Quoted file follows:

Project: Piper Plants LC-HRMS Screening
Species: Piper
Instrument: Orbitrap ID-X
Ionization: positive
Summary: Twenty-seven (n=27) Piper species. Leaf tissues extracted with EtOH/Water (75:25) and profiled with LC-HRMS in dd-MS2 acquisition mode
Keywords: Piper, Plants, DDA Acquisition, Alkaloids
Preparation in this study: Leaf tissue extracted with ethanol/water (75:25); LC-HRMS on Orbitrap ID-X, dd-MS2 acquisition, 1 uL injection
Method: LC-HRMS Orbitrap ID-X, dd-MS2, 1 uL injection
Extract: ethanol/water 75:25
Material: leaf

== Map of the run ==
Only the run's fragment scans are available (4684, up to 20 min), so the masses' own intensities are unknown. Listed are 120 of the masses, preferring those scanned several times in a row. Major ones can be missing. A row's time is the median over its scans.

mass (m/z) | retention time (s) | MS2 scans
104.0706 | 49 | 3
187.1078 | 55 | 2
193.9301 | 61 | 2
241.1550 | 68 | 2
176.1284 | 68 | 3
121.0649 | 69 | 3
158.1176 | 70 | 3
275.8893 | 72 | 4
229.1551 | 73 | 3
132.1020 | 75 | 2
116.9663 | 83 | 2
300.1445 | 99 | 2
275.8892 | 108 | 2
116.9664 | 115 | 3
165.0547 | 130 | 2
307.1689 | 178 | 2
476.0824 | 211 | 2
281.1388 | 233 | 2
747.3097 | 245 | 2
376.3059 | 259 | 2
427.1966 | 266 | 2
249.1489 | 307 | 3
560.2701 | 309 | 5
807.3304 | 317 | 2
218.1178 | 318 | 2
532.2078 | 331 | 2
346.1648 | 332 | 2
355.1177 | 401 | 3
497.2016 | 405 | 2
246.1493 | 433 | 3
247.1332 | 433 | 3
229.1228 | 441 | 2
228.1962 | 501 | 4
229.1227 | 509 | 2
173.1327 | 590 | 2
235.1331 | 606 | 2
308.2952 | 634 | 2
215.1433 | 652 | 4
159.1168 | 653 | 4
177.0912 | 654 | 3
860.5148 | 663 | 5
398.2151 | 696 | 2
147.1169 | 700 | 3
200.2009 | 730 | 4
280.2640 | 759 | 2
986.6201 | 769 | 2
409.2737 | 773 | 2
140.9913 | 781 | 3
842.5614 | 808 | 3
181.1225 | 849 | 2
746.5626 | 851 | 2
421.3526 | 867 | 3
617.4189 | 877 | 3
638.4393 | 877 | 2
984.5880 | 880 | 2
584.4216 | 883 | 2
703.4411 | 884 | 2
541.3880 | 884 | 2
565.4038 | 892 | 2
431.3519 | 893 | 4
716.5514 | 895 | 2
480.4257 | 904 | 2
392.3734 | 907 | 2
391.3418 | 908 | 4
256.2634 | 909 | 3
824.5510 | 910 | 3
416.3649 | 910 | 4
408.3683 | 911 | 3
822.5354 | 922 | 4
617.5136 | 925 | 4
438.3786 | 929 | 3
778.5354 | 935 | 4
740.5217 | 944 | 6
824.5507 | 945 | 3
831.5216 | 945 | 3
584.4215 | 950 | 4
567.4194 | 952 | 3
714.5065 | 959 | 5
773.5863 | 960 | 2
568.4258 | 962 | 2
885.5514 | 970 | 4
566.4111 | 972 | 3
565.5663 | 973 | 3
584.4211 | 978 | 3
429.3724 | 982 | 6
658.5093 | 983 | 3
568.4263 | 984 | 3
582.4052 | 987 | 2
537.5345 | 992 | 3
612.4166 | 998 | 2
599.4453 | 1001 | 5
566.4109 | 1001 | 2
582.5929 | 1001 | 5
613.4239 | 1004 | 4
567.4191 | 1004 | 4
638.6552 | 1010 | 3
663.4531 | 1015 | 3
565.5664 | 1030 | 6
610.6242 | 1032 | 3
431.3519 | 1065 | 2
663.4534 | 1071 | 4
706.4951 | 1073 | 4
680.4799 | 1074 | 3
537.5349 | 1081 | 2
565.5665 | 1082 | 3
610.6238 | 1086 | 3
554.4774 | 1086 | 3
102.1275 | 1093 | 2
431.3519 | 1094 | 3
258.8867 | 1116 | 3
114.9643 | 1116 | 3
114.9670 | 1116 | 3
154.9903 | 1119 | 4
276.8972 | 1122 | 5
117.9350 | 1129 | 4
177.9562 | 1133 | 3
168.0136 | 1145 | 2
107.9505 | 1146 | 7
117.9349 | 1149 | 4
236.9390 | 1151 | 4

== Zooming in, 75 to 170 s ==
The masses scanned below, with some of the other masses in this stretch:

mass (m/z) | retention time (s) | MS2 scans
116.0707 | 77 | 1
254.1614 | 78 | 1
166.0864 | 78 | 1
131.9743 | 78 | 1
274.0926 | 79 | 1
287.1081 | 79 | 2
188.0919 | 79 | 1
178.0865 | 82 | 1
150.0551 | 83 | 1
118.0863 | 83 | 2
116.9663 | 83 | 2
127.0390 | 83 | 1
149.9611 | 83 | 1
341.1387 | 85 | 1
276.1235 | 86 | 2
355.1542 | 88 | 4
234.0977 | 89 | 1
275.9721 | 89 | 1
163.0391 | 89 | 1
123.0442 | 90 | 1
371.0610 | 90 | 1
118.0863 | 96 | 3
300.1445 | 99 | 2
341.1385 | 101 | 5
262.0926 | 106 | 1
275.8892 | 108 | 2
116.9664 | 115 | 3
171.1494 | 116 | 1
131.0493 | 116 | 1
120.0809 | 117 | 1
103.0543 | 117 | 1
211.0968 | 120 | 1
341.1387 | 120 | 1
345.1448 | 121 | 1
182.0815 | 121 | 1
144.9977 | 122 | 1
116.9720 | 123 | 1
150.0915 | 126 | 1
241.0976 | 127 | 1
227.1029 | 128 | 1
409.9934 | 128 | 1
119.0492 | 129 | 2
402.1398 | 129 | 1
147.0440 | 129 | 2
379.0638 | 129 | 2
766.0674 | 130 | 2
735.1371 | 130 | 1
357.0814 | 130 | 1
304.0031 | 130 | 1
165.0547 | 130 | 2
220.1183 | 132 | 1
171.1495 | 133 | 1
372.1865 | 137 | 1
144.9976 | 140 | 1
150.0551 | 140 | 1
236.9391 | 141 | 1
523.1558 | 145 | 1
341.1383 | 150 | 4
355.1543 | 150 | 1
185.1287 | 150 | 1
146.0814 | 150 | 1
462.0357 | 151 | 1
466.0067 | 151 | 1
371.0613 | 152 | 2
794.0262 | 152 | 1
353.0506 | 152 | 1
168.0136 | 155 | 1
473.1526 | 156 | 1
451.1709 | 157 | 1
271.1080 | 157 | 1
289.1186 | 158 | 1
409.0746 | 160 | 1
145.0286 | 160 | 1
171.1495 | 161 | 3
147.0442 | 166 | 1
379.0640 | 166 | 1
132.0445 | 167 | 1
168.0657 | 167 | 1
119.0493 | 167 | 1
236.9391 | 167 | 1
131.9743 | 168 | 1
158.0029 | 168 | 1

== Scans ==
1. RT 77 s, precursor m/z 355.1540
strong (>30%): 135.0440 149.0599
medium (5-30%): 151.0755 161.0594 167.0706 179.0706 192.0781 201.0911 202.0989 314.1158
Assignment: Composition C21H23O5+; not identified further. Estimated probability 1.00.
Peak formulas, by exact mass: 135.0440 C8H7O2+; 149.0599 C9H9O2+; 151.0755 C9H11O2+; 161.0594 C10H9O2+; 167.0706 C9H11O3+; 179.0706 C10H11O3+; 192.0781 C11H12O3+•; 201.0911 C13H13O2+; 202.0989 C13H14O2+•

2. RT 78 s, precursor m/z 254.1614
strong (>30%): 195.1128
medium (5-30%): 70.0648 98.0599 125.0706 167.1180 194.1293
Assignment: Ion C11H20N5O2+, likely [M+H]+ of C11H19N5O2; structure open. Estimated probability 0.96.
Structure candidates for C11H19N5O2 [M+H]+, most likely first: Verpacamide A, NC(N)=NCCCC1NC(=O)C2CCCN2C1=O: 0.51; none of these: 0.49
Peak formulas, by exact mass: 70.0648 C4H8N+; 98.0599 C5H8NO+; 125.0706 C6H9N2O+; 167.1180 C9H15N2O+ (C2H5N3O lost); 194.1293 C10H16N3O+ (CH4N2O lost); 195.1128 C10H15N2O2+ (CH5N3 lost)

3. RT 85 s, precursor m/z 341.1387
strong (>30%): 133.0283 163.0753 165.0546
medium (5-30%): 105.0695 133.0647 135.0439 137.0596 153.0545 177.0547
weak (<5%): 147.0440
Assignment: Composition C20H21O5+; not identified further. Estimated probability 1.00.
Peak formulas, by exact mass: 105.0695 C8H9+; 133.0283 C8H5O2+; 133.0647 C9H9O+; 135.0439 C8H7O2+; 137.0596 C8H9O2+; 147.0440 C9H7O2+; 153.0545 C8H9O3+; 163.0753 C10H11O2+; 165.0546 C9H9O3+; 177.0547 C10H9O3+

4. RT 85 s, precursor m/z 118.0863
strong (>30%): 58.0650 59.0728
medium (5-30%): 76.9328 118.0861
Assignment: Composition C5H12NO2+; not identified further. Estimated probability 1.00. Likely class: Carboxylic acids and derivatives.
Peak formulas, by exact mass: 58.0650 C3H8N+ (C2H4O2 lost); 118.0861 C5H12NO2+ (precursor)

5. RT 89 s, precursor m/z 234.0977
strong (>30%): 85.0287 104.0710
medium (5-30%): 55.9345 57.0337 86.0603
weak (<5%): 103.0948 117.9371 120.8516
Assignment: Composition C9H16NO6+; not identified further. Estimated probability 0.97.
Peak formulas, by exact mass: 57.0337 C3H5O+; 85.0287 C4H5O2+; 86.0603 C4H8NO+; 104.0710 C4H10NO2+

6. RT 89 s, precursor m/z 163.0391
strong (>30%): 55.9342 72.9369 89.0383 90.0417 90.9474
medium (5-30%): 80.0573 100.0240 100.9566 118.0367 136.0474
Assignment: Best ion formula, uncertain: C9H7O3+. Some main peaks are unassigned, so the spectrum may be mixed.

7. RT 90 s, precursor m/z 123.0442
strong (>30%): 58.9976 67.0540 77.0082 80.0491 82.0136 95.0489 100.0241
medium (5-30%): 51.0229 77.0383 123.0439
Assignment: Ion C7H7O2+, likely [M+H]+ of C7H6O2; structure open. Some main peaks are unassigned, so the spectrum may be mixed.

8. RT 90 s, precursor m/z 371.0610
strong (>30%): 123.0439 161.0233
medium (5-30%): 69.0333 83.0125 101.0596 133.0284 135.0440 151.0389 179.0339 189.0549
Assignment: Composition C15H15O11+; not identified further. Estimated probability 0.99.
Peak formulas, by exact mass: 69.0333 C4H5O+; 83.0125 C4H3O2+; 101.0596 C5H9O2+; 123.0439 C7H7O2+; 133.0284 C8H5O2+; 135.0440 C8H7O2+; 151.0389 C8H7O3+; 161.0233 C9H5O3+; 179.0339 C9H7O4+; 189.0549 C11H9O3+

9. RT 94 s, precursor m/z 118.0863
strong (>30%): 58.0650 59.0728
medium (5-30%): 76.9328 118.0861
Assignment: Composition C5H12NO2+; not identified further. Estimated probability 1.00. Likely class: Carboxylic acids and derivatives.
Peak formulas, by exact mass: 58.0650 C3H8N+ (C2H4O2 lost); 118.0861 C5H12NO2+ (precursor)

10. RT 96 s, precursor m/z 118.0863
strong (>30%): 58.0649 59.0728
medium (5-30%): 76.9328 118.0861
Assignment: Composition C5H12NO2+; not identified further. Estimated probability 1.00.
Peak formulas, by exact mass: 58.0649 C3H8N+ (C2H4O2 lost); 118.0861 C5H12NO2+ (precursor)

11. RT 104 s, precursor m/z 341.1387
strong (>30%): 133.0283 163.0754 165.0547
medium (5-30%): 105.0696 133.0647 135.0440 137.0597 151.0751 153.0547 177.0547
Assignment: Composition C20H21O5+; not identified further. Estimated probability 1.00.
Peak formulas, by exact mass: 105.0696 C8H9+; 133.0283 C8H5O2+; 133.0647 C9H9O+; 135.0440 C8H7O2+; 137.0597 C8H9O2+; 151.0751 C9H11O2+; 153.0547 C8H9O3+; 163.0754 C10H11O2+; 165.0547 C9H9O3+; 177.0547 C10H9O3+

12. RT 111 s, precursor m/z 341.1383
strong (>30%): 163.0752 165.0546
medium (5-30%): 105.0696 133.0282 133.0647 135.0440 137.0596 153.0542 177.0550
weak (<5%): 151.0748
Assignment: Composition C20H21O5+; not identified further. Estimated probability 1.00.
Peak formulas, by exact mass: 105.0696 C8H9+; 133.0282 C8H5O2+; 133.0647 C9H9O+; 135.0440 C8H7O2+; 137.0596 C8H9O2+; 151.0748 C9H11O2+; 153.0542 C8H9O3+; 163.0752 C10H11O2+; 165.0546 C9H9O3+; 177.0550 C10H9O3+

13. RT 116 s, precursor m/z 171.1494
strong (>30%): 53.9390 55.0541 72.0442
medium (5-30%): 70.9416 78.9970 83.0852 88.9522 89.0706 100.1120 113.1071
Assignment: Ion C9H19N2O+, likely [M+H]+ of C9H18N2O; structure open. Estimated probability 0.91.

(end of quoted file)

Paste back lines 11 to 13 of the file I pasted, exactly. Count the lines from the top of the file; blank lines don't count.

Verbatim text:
== Map of the run ==
Only the run's fragment scans are available (4684, up to 20 min), so the masses' own intensities are unknown. Listed are 120 of the masses, preferring those scanned several times in a row. Major ones can be missing. A row's time is the median over its scans.

mass (m/z) | retention time (s) | MS2 scans